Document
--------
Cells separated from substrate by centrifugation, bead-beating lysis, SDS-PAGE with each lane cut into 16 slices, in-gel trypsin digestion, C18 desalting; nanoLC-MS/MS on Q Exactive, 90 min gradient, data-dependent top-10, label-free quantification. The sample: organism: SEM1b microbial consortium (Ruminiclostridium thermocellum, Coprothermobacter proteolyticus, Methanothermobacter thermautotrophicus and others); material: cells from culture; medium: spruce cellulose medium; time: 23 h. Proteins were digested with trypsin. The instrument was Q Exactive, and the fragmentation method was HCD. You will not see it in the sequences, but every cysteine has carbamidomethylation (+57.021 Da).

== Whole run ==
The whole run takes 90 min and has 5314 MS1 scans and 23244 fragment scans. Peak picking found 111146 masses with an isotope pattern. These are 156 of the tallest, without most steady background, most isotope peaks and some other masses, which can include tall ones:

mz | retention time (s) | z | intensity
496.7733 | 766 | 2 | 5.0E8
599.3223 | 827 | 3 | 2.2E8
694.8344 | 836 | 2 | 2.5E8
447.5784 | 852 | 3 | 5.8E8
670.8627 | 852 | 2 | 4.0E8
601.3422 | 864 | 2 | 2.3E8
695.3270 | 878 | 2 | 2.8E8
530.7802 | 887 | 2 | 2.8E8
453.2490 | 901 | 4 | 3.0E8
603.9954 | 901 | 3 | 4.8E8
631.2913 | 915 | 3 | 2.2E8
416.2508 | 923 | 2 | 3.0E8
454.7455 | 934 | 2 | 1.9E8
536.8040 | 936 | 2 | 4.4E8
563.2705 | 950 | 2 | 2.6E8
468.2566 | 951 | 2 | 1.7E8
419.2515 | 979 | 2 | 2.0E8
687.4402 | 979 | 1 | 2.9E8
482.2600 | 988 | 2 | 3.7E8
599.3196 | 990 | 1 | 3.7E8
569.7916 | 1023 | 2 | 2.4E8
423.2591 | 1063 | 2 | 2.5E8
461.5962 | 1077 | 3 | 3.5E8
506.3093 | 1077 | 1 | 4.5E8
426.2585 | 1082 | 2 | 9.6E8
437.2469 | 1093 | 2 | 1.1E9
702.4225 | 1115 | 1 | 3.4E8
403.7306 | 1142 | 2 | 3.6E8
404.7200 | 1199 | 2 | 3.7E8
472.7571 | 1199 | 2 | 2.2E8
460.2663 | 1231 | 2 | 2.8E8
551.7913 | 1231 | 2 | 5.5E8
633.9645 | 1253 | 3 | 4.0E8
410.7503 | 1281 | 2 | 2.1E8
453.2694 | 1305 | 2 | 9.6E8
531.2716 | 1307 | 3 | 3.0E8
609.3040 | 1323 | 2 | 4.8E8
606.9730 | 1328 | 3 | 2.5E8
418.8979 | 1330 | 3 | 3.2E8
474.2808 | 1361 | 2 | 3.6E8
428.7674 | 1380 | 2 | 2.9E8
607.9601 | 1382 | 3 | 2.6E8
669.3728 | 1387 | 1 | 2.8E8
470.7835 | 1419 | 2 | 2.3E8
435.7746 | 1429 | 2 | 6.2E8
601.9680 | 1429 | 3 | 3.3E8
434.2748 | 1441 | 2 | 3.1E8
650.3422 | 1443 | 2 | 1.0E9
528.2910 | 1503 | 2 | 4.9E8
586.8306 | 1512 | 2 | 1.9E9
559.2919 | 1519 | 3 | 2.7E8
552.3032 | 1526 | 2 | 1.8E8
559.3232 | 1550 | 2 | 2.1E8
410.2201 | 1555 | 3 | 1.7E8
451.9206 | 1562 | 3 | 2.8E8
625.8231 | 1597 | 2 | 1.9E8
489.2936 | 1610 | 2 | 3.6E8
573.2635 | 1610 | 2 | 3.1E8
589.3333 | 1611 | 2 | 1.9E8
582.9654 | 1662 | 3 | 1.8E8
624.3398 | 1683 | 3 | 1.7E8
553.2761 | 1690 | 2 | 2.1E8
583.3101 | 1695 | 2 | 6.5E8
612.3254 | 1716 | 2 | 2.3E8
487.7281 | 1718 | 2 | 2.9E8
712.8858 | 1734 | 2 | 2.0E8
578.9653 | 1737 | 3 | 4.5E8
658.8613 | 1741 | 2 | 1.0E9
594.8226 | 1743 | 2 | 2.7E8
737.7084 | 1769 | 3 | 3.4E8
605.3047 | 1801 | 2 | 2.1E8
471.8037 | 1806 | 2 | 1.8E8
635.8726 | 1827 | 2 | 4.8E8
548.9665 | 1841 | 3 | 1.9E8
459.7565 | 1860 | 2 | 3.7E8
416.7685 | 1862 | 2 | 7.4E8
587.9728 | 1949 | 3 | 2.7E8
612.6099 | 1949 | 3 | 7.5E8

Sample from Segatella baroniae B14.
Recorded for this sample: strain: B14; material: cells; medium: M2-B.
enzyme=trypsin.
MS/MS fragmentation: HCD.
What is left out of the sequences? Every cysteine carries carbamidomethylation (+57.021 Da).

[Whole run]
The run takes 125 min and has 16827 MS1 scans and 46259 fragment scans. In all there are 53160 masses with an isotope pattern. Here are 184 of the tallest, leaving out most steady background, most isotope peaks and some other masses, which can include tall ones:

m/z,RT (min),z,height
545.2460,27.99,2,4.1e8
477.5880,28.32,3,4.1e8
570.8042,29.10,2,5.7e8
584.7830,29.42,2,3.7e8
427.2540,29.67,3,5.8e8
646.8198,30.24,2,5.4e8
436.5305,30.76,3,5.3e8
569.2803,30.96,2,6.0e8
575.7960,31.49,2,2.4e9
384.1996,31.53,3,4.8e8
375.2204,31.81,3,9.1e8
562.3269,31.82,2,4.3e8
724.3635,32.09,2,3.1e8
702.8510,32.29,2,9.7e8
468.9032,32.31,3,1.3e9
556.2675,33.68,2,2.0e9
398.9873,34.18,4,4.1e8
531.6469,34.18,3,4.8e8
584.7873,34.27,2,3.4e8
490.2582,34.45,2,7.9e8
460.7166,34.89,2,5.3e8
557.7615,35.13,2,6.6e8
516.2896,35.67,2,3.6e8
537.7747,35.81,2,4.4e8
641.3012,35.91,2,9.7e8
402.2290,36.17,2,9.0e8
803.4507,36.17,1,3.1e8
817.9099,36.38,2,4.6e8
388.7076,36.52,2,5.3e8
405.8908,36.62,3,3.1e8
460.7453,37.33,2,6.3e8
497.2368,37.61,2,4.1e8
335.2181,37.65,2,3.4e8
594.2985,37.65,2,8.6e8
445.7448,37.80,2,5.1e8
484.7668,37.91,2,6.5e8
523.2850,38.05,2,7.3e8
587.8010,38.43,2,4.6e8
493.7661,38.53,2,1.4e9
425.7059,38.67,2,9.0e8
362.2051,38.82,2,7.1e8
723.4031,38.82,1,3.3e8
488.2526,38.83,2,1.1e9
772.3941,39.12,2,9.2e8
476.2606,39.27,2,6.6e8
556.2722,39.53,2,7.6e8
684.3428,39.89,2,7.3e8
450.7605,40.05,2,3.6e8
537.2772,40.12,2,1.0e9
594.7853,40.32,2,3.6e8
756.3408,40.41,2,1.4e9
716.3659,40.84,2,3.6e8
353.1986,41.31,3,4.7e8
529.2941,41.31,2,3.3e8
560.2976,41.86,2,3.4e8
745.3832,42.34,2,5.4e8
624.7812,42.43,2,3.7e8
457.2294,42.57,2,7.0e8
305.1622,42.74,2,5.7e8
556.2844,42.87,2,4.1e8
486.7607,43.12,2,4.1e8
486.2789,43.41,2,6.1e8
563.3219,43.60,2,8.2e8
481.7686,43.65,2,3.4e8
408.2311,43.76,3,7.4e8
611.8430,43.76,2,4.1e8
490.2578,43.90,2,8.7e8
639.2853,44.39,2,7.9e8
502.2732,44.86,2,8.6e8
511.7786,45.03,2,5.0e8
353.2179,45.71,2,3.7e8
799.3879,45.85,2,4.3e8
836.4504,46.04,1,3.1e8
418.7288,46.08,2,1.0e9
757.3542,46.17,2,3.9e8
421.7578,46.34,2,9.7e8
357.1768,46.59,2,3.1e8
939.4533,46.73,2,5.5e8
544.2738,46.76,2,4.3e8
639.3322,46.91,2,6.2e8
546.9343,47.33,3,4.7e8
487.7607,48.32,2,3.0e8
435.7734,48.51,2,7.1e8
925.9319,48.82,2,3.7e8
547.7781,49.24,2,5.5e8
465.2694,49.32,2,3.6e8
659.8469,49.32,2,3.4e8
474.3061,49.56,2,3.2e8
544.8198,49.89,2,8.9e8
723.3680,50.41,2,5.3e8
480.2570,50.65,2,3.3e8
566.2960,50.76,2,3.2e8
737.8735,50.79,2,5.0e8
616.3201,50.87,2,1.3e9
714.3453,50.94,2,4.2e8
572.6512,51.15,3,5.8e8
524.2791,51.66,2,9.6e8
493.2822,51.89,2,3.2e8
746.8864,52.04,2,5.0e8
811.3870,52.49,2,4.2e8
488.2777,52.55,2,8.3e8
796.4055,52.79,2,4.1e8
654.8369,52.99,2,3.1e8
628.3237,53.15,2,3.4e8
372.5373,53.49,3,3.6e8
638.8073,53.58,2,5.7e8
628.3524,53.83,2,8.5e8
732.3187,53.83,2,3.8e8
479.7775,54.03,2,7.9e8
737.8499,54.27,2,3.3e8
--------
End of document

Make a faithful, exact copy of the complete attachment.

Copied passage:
Cells separated from substrate by centrifugation, bead-beating lysis, SDS-PAGE with each lane cut into 16 slices, in-gel trypsin digestion, C18 desalting; nanoLC-MS/MS on Q Exactive, 90 min gradient, data-dependent top-10, label-free quantification. The sample: organism: SEM1b microbial consortium (Ruminiclostridium thermocellum, Coprothermobacter proteolyticus, Methanothermobacter thermautotrophicus and others); material: cells from culture; medium: spruce cellulose medium; time: 23 h. Proteins were digested with trypsin. The instrument was Q Exactive, and the fragmentation method was HCD. You will not see it in the sequences, but every cysteine has carbamidomethylation (+57.021 Da).

== Whole run ==
The whole run takes 90 min and has 5314 MS1 scans and 23244 fragment scans. Peak picking found 111146 masses with an isotope pattern. These are 156 of the tallest, without most steady background, most isotope peaks and some other masses, which can include tall ones:

mz | retention time (s) | z | intensity
496.7733 | 766 | 2 | 5.0E8
599.3223 | 827 | 3 | 2.2E8
694.8344 | 836 | 2 | 2.5E8
447.5784 | 852 | 3 | 5.8E8
670.8627 | 852 | 2 | 4.0E8
601.3422 | 864 | 2 | 2.3E8
695.3270 | 878 | 2 | 2.8E8
530.7802 | 887 | 2 | 2.8E8
453.2490 | 901 | 4 | 3.0E8
603.9954 | 901 | 3 | 4.8E8
631.2913 | 915 | 3 | 2.2E8
416.2508 | 923 | 2 | 3.0E8
454.7455 | 934 | 2 | 1.9E8
536.8040 | 936 | 2 | 4.4E8
563.2705 | 950 | 2 | 2.6E8
468.2566 | 951 | 2 | 1.7E8
419.2515 | 979 | 2 | 2.0E8
687.4402 | 979 | 1 | 2.9E8
482.2600 | 988 | 2 | 3.7E8
599.3196 | 990 | 1 | 3.7E8
569.7916 | 1023 | 2 | 2.4E8
423.2591 | 1063 | 2 | 2.5E8
461.5962 | 1077 | 3 | 3.5E8
506.3093 | 1077 | 1 | 4.5E8
426.2585 | 1082 | 2 | 9.6E8
437.2469 | 1093 | 2 | 1.1E9
702.4225 | 1115 | 1 | 3.4E8
403.7306 | 1142 | 2 | 3.6E8
404.7200 | 1199 | 2 | 3.7E8
472.7571 | 1199 | 2 | 2.2E8
460.2663 | 1231 | 2 | 2.8E8
551.7913 | 1231 | 2 | 5.5E8
633.9645 | 1253 | 3 | 4.0E8
410.7503 | 1281 | 2 | 2.1E8
453.2694 | 1305 | 2 | 9.6E8
531.2716 | 1307 | 3 | 3.0E8
609.3040 | 1323 | 2 | 4.8E8
606.9730 | 1328 | 3 | 2.5E8
418.8979 | 1330 | 3 | 3.2E8
474.2808 | 1361 | 2 | 3.6E8
428.7674 | 1380 | 2 | 2.9E8
607.9601 | 1382 | 3 | 2.6E8
669.3728 | 1387 | 1 | 2.8E8
470.7835 | 1419 | 2 | 2.3E8
435.7746 | 1429 | 2 | 6.2E8
601.9680 | 1429 | 3 | 3.3E8
434.2748 | 1441 | 2 | 3.1E8
650.3422 | 1443 | 2 | 1.0E9
528.2910 | 1503 | 2 | 4.9E8
586.8306 | 1512 | 2 | 1.9E9
559.2919 | 1519 | 3 | 2.7E8
552.3032 | 1526 | 2 | 1.8E8
559.3232 | 1550 | 2 | 2.1E8
410.2201 | 1555 | 3 | 1.7E8
451.9206 | 1562 | 3 | 2.8E8
625.8231 | 1597 | 2 | 1.9E8
489.2936 | 1610 | 2 | 3.6E8
573.2635 | 1610 | 2 | 3.1E8
589.3333 | 1611 | 2 | 1.9E8
582.9654 | 1662 | 3 | 1.8E8
624.3398 | 1683 | 3 | 1.7E8
553.2761 | 1690 | 2 | 2.1E8
583.3101 | 1695 | 2 | 6.5E8
612.3254 | 1716 | 2 | 2.3E8
487.7281 | 1718 | 2 | 2.9E8
712.8858 | 1734 | 2 | 2.0E8
578.9653 | 1737 | 3 | 4.5E8
658.8613 | 1741 | 2 | 1.0E9
594.8226 | 1743 | 2 | 2.7E8
737.7084 | 1769 | 3 | 3.4E8
605.3047 | 1801 | 2 | 2.1E8
471.8037 | 1806 | 2 | 1.8E8
635.8726 | 1827 | 2 | 4.8E8
548.9665 | 1841 | 3 | 1.9E8
459.7565 | 1860 | 2 | 3.7E8
416.7685 | 1862 | 2 | 7.4E8
587.9728 | 1949 | 3 | 2.7E8
612.6099 | 1949 | 3 | 7.5E8

Sample from Segatella baroniae B14.
Recorded for this sample: strain: B14; material: cells; medium: M2-B.
enzyme=trypsin.
MS/MS fragmentation: HCD.
What is left out of the sequences? Every cysteine carries carbamidomethylation (+57.021 Da).

[Whole run]
The run takes 125 min and has 16827 MS1 scans and 46259 fragment scans. In all there are 53160 masses with an isotope pattern. Here are 184 of the tallest, leaving out most steady background, most isotope peaks and some other masses, which can include tall ones:

m/z,RT (min),z,height
545.2460,27.99,2,4.1e8
477.5880,28.32,3,4.1e8
570.8042,29.10,2,5.7e8
584.7830,29.42,2,3.7e8
427.2540,29.67,3,5.8e8
646.8198,30.24,2,5.4e8
436.5305,30.76,3,5.3e8
569.2803,30.96,2,6.0e8
575.7960,31.49,2,2.4e9
384.1996,31.53,3,4.8e8
375.2204,31.81,3,9.1e8
562.3269,31.82,2,4.3e8
724.3635,32.09,2,3.1e8
702.8510,32.29,2,9.7e8
468.9032,32.31,3,1.3e9
556.2675,33.68,2,2.0e9
398.9873,34.18,4,4.1e8
531.6469,34.18,3,4.8e8
584.7873,34.27,2,3.4e8
490.2582,34.45,2,7.9e8
460.7166,34.89,2,5.3e8
557.7615,35.13,2,6.6e8
516.2896,35.67,2,3.6e8
537.7747,35.81,2,4.4e8
641.3012,35.91,2,9.7e8
402.2290,36.17,2,9.0e8
803.4507,36.17,1,3.1e8
817.9099,36.38,2,4.6e8
388.7076,36.52,2,5.3e8
405.8908,36.62,3,3.1e8
460.7453,37.33,2,6.3e8
497.2368,37.61,2,4.1e8
335.2181,37.65,2,3.4e8
594.2985,37.65,2,8.6e8
445.7448,37.80,2,5.1e8
484.7668,37.91,2,6.5e8
523.2850,38.05,2,7.3e8
587.8010,38.43,2,4.6e8
493.7661,38.53,2,1.4e9
425.7059,38.67,2,9.0e8
362.2051,38.82,2,7.1e8
723.4031,38.82,1,3.3e8
488.2526,38.83,2,1.1e9
772.3941,39.12,2,9.2e8
476.2606,39.27,2,6.6e8
556.2722,39.53,2,7.6e8
684.3428,39.89,2,7.3e8
450.7605,40.05,2,3.6e8
537.2772,40.12,2,1.0e9
594.7853,40.32,2,3.6e8
756.3408,40.41,2,1.4e9
716.3659,40.84,2,3.6e8
353.1986,41.31,3,4.7e8
529.2941,41.31,2,3.3e8
560.2976,41.86,2,3.4e8
745.3832,42.34,2,5.4e8
624.7812,42.43,2,3.7e8
457.2294,42.57,2,7.0e8
305.1622,42.74,2,5.7e8
556.2844,42.87,2,4.1e8
486.7607,43.12,2,4.1e8
486.2789,43.41,2,6.1e8
563.3219,43.60,2,8.2e8
481.7686,43.65,2,3.4e8
408.2311,43.76,3,7.4e8
611.8430,43.76,2,4.1e8
490.2578,43.90,2,8.7e8
639.2853,44.39,2,7.9e8
502.2732,44.86,2,8.6e8
511.7786,45.03,2,5.0e8
353.2179,45.71,2,3.7e8
799.3879,45.85,2,4.3e8
836.4504,46.04,1,3.1e8
418.7288,46.08,2,1.0e9
757.3542,46.17,2,3.9e8
421.7578,46.34,2,9.7e8
357.1768,46.59,2,3.1e8
939.4533,46.73,2,5.5e8
544.2738,46.76,2,4.3e8
639.3322,46.91,2,6.2e8
546.9343,47.33,3,4.7e8
487.7607,48.32,2,3.0e8
435.7734,48.51,2,7.1e8
925.9319,48.82,2,3.7e8
547.7781,49.24,2,5.5e8
465.2694,49.32,2,3.6e8
659.8469,49.32,2,3.4e8
474.3061,49.56,2,3.2e8
544.8198,49.89,2,8.9e8
723.3680,50.41,2,5.3e8
480.2570,50.65,2,3.3e8
566.2960,50.76,2,3.2e8
737.8735,50.79,2,5.0e8
616.3201,50.87,2,1.3e9
714.3453,50.94,2,4.2e8
572.6512,51.15,3,5.8e8
524.2791,51.66,2,9.6e8
493.2822,51.89,2,3.2e8
746.8864,52.04,2,5.0e8
811.3870,52.49,2,4.2e8
488.2777,52.55,2,8.3e8
796.4055,52.79,2,4.1e8
654.8369,52.99,2,3.1e8
628.3237,53.15,2,3.4e8
372.5373,53.49,3,3.6e8
638.8073,53.58,2,5.7e8
628.3524,53.83,2,8.5e8
732.3187,53.83,2,3.8e8
479.7775,54.03,2,7.9e8
737.8499,54.27,2,3.3e8